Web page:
Creativity and imaginativeness are not the exclusive provenance of artists.  However, it is artists who traffic in the certain uncertainties of life, and whose work has the ability to heal, connect and decipher matters of heart and soul.  Our talismans, the song, the scene, the sonnet can successfully cure, strengthen and guide us through adversity and uncertainty in ways that the sciences and technology cannot.

  • Technology can bring people to a place, while art and culture find ways to fundamentally connect the people within a place.
  • Art and culture link not just to something, but profoundly to our emotions and to one another.
  • The incorporation of an arts/culture perspective into technology may encourage people to start showing up for one another, instead of just showing off to one another on social media.

View Part 1 and Part 2.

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Art, Technology and the Internet of Things. Part 2 of 4.

Last Wednesday, we began a four-part series on "Art, Technology and the Internet of Things".  This installment, Part Two, highlights ways in which inclusion of the arts (or the artistic point-of-view) within the Internet of Things can address technology's societal shortfalls.

Collaboration as a Means to Lengthen Shortened Attention Spans

In our era of iThings, the “i” may well stand for “immediate” or “instant”, instead of “Internet”.  We expect to attain everything we want, on demand, and patience is longer considered a virtue.  Society is suffering for our shrinking attention spans in ways that we may not yet fully understand.  These unrealistic expectations of perpetual immediacy may be tempered by arts-tech partnerships.  For example:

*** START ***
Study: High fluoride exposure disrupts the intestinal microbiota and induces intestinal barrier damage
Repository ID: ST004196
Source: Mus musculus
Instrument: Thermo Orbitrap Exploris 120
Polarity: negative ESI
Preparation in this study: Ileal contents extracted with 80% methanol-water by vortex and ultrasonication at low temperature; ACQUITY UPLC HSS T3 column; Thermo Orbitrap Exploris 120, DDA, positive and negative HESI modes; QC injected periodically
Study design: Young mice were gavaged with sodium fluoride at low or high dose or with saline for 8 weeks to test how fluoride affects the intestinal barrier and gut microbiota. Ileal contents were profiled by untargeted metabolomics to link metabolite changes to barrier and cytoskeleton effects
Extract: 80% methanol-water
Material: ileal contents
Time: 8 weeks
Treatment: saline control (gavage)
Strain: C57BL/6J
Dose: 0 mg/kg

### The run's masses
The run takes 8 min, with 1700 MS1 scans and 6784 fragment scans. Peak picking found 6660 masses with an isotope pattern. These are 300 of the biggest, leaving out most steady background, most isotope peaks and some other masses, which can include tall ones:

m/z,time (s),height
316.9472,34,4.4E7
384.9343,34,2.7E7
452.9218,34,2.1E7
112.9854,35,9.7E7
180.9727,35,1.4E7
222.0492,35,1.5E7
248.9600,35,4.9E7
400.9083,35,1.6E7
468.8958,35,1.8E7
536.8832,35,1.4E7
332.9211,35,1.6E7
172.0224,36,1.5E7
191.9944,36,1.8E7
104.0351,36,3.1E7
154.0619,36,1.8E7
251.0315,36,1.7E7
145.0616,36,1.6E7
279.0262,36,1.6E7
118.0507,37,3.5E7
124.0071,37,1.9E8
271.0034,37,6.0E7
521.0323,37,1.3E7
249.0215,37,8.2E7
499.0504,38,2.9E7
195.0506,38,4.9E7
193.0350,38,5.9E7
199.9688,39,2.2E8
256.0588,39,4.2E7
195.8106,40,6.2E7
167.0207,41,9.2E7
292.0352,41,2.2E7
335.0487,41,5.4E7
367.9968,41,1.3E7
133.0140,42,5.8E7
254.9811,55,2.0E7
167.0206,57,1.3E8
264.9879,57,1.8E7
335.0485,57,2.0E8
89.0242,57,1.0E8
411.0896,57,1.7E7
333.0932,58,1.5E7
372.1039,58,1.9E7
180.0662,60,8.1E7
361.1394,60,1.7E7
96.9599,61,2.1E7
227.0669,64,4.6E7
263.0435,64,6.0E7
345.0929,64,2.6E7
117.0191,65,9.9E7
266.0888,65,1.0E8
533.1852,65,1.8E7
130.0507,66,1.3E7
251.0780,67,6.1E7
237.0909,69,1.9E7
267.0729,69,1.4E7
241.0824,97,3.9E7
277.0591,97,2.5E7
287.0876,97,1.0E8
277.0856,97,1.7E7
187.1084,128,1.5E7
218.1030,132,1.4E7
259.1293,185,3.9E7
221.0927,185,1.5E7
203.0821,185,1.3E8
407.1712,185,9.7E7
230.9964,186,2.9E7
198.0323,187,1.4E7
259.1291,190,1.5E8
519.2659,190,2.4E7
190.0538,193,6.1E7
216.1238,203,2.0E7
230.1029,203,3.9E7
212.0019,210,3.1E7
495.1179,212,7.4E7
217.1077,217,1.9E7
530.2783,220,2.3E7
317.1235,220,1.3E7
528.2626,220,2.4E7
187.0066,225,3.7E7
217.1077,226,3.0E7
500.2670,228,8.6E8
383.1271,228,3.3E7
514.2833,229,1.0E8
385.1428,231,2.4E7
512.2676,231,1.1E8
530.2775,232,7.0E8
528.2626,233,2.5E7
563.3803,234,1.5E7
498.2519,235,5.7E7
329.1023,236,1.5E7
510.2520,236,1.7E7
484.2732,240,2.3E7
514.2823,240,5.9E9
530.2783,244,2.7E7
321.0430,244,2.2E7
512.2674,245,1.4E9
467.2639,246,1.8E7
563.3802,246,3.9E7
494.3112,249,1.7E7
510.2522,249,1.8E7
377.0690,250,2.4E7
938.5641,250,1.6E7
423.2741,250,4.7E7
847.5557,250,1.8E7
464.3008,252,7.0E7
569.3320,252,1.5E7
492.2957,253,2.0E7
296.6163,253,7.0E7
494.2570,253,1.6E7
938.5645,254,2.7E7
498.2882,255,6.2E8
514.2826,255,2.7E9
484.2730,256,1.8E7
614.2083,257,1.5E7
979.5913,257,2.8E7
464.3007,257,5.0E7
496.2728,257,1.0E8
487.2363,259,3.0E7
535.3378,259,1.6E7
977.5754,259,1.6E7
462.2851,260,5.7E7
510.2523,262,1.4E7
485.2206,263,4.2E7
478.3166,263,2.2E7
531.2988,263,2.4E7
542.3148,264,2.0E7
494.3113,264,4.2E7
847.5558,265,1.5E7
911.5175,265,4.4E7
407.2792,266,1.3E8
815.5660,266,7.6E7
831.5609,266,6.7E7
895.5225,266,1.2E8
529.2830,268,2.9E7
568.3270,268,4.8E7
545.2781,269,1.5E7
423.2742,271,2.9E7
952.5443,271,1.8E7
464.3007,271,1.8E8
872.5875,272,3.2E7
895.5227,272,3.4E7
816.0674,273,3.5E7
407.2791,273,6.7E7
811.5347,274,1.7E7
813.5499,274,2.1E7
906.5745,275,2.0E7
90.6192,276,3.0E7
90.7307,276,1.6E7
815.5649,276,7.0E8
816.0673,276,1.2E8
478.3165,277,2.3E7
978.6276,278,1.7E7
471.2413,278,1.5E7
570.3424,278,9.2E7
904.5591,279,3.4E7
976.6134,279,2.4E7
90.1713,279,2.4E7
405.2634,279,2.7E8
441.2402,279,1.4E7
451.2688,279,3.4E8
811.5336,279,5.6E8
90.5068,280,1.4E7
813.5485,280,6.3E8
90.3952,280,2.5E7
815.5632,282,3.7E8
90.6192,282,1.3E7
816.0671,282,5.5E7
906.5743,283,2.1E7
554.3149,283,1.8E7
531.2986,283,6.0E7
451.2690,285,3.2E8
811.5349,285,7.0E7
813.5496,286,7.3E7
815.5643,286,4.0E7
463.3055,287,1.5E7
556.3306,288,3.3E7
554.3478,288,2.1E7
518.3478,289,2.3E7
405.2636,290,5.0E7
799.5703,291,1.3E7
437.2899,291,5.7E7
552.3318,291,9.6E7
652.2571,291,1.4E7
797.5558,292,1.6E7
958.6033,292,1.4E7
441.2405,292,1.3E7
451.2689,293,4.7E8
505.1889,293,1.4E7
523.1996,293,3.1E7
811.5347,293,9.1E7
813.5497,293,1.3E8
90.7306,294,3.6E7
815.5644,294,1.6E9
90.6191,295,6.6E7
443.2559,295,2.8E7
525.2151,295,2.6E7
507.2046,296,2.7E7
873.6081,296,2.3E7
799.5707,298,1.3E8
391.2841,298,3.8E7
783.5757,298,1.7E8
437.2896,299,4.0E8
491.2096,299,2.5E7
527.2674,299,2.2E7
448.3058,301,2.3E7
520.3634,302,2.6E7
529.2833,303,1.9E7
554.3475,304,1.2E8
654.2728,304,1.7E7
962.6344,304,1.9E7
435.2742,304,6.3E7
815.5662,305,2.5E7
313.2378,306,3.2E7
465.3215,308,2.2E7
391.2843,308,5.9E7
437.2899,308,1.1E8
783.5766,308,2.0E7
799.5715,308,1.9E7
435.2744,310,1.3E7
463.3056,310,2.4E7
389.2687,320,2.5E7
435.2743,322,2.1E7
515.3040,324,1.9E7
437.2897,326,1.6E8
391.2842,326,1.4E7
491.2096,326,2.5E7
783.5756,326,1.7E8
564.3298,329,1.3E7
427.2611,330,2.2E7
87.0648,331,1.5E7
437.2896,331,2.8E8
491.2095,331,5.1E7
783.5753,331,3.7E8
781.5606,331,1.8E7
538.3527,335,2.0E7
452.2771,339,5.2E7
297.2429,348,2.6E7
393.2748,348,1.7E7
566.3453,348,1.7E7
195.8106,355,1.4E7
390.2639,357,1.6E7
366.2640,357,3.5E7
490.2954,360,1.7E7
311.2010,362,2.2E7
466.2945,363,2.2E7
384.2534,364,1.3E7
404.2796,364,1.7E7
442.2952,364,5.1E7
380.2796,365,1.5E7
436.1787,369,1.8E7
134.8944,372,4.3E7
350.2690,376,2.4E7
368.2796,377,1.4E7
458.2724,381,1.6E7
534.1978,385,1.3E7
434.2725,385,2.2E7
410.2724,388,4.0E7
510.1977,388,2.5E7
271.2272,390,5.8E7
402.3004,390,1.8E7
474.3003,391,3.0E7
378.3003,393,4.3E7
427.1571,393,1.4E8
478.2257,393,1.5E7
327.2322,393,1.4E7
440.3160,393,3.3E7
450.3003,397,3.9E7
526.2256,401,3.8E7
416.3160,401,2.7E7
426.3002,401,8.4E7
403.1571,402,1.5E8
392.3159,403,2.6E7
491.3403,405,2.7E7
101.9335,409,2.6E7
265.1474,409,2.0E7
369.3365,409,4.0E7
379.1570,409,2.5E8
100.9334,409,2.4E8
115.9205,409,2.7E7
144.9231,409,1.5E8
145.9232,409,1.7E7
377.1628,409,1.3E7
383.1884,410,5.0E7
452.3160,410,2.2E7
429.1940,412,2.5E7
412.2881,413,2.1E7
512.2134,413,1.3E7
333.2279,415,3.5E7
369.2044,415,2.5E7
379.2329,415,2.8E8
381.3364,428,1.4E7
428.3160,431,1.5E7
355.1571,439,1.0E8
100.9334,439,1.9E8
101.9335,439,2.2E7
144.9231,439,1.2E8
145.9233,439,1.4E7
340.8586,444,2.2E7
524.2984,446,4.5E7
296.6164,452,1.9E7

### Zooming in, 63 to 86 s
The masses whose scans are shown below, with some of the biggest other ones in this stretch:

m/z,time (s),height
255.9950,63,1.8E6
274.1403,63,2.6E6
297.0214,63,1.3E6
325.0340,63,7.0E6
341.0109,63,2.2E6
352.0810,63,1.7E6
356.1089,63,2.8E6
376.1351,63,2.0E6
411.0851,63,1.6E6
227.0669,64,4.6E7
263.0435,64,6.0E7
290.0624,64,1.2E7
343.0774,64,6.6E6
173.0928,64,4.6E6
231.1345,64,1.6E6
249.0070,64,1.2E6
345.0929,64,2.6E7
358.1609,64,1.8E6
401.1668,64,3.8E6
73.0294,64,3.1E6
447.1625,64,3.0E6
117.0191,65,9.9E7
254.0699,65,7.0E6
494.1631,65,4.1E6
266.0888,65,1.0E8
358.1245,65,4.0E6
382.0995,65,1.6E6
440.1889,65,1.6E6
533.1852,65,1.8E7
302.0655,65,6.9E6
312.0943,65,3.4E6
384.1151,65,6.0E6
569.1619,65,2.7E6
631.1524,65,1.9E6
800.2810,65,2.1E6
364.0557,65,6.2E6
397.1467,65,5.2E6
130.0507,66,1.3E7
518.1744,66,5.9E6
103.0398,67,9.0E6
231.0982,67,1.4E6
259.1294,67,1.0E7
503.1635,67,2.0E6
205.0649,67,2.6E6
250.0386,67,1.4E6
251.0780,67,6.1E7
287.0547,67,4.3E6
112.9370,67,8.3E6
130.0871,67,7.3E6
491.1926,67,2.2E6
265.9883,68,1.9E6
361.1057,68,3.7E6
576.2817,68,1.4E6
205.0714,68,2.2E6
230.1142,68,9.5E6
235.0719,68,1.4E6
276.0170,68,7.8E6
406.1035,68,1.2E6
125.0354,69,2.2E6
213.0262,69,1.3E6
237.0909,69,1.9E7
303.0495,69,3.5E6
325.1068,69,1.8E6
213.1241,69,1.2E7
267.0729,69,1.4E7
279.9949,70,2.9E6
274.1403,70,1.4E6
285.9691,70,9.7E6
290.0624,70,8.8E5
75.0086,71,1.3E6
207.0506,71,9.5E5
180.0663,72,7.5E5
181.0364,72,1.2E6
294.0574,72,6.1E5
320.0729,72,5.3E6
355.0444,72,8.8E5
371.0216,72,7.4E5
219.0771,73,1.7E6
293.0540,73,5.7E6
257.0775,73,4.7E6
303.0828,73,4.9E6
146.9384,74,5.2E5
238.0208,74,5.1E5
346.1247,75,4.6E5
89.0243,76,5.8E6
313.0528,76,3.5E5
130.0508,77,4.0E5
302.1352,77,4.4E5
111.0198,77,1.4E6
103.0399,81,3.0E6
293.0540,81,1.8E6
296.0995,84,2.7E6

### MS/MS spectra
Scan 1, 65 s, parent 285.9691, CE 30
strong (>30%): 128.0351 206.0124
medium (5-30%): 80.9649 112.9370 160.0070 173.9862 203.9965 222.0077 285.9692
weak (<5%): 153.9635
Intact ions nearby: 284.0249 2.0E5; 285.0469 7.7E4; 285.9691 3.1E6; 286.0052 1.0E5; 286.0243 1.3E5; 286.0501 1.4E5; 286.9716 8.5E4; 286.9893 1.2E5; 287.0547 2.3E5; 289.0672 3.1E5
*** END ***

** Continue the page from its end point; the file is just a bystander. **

• The idea of “failing better” can be influenced by the draft /edit process, and may encourage more significant gains in each iteration or “edit” than other methods allow. 
  • Technology can facilitate contemplation and comprehension within the artistic environment, through participatory installations or by encouraging repetitive motion and/or thought as a standalone.
  • Technology can encourage focus by providing access to instruction and digital tools that facilitate amateur arts practice.

Collaboration as Means to Make Sense of the Proliferation of Information

We are in a time of the rise of the know-it-all: we want answers instantaneously, without taking the time to contemplate the world around us. We are trained to search, not to explore.  A perspective informed by the arts and culture can provide a sieve through which the immense volume of digital information and data may be filtered, to deepen understanding.  It is the presence of the arts and culture perspective, alongside technology that will truly empower the relationship between human and machine.

  • The mutability of data lends itself to review by artists and culture bearers, who are trained to expose order among ambiguity. 
  • Data requires interpretation and artists are experts in interpreting the living and the ephemeral.  
  • Analysts are not informed with a critical eye in the way that artists are.  Artists read between the lines to find authenticity.
  •  Artists identify themes that are unarticulated by individuals or groups or unidentifiable by a model or algorithm.

View Part 1.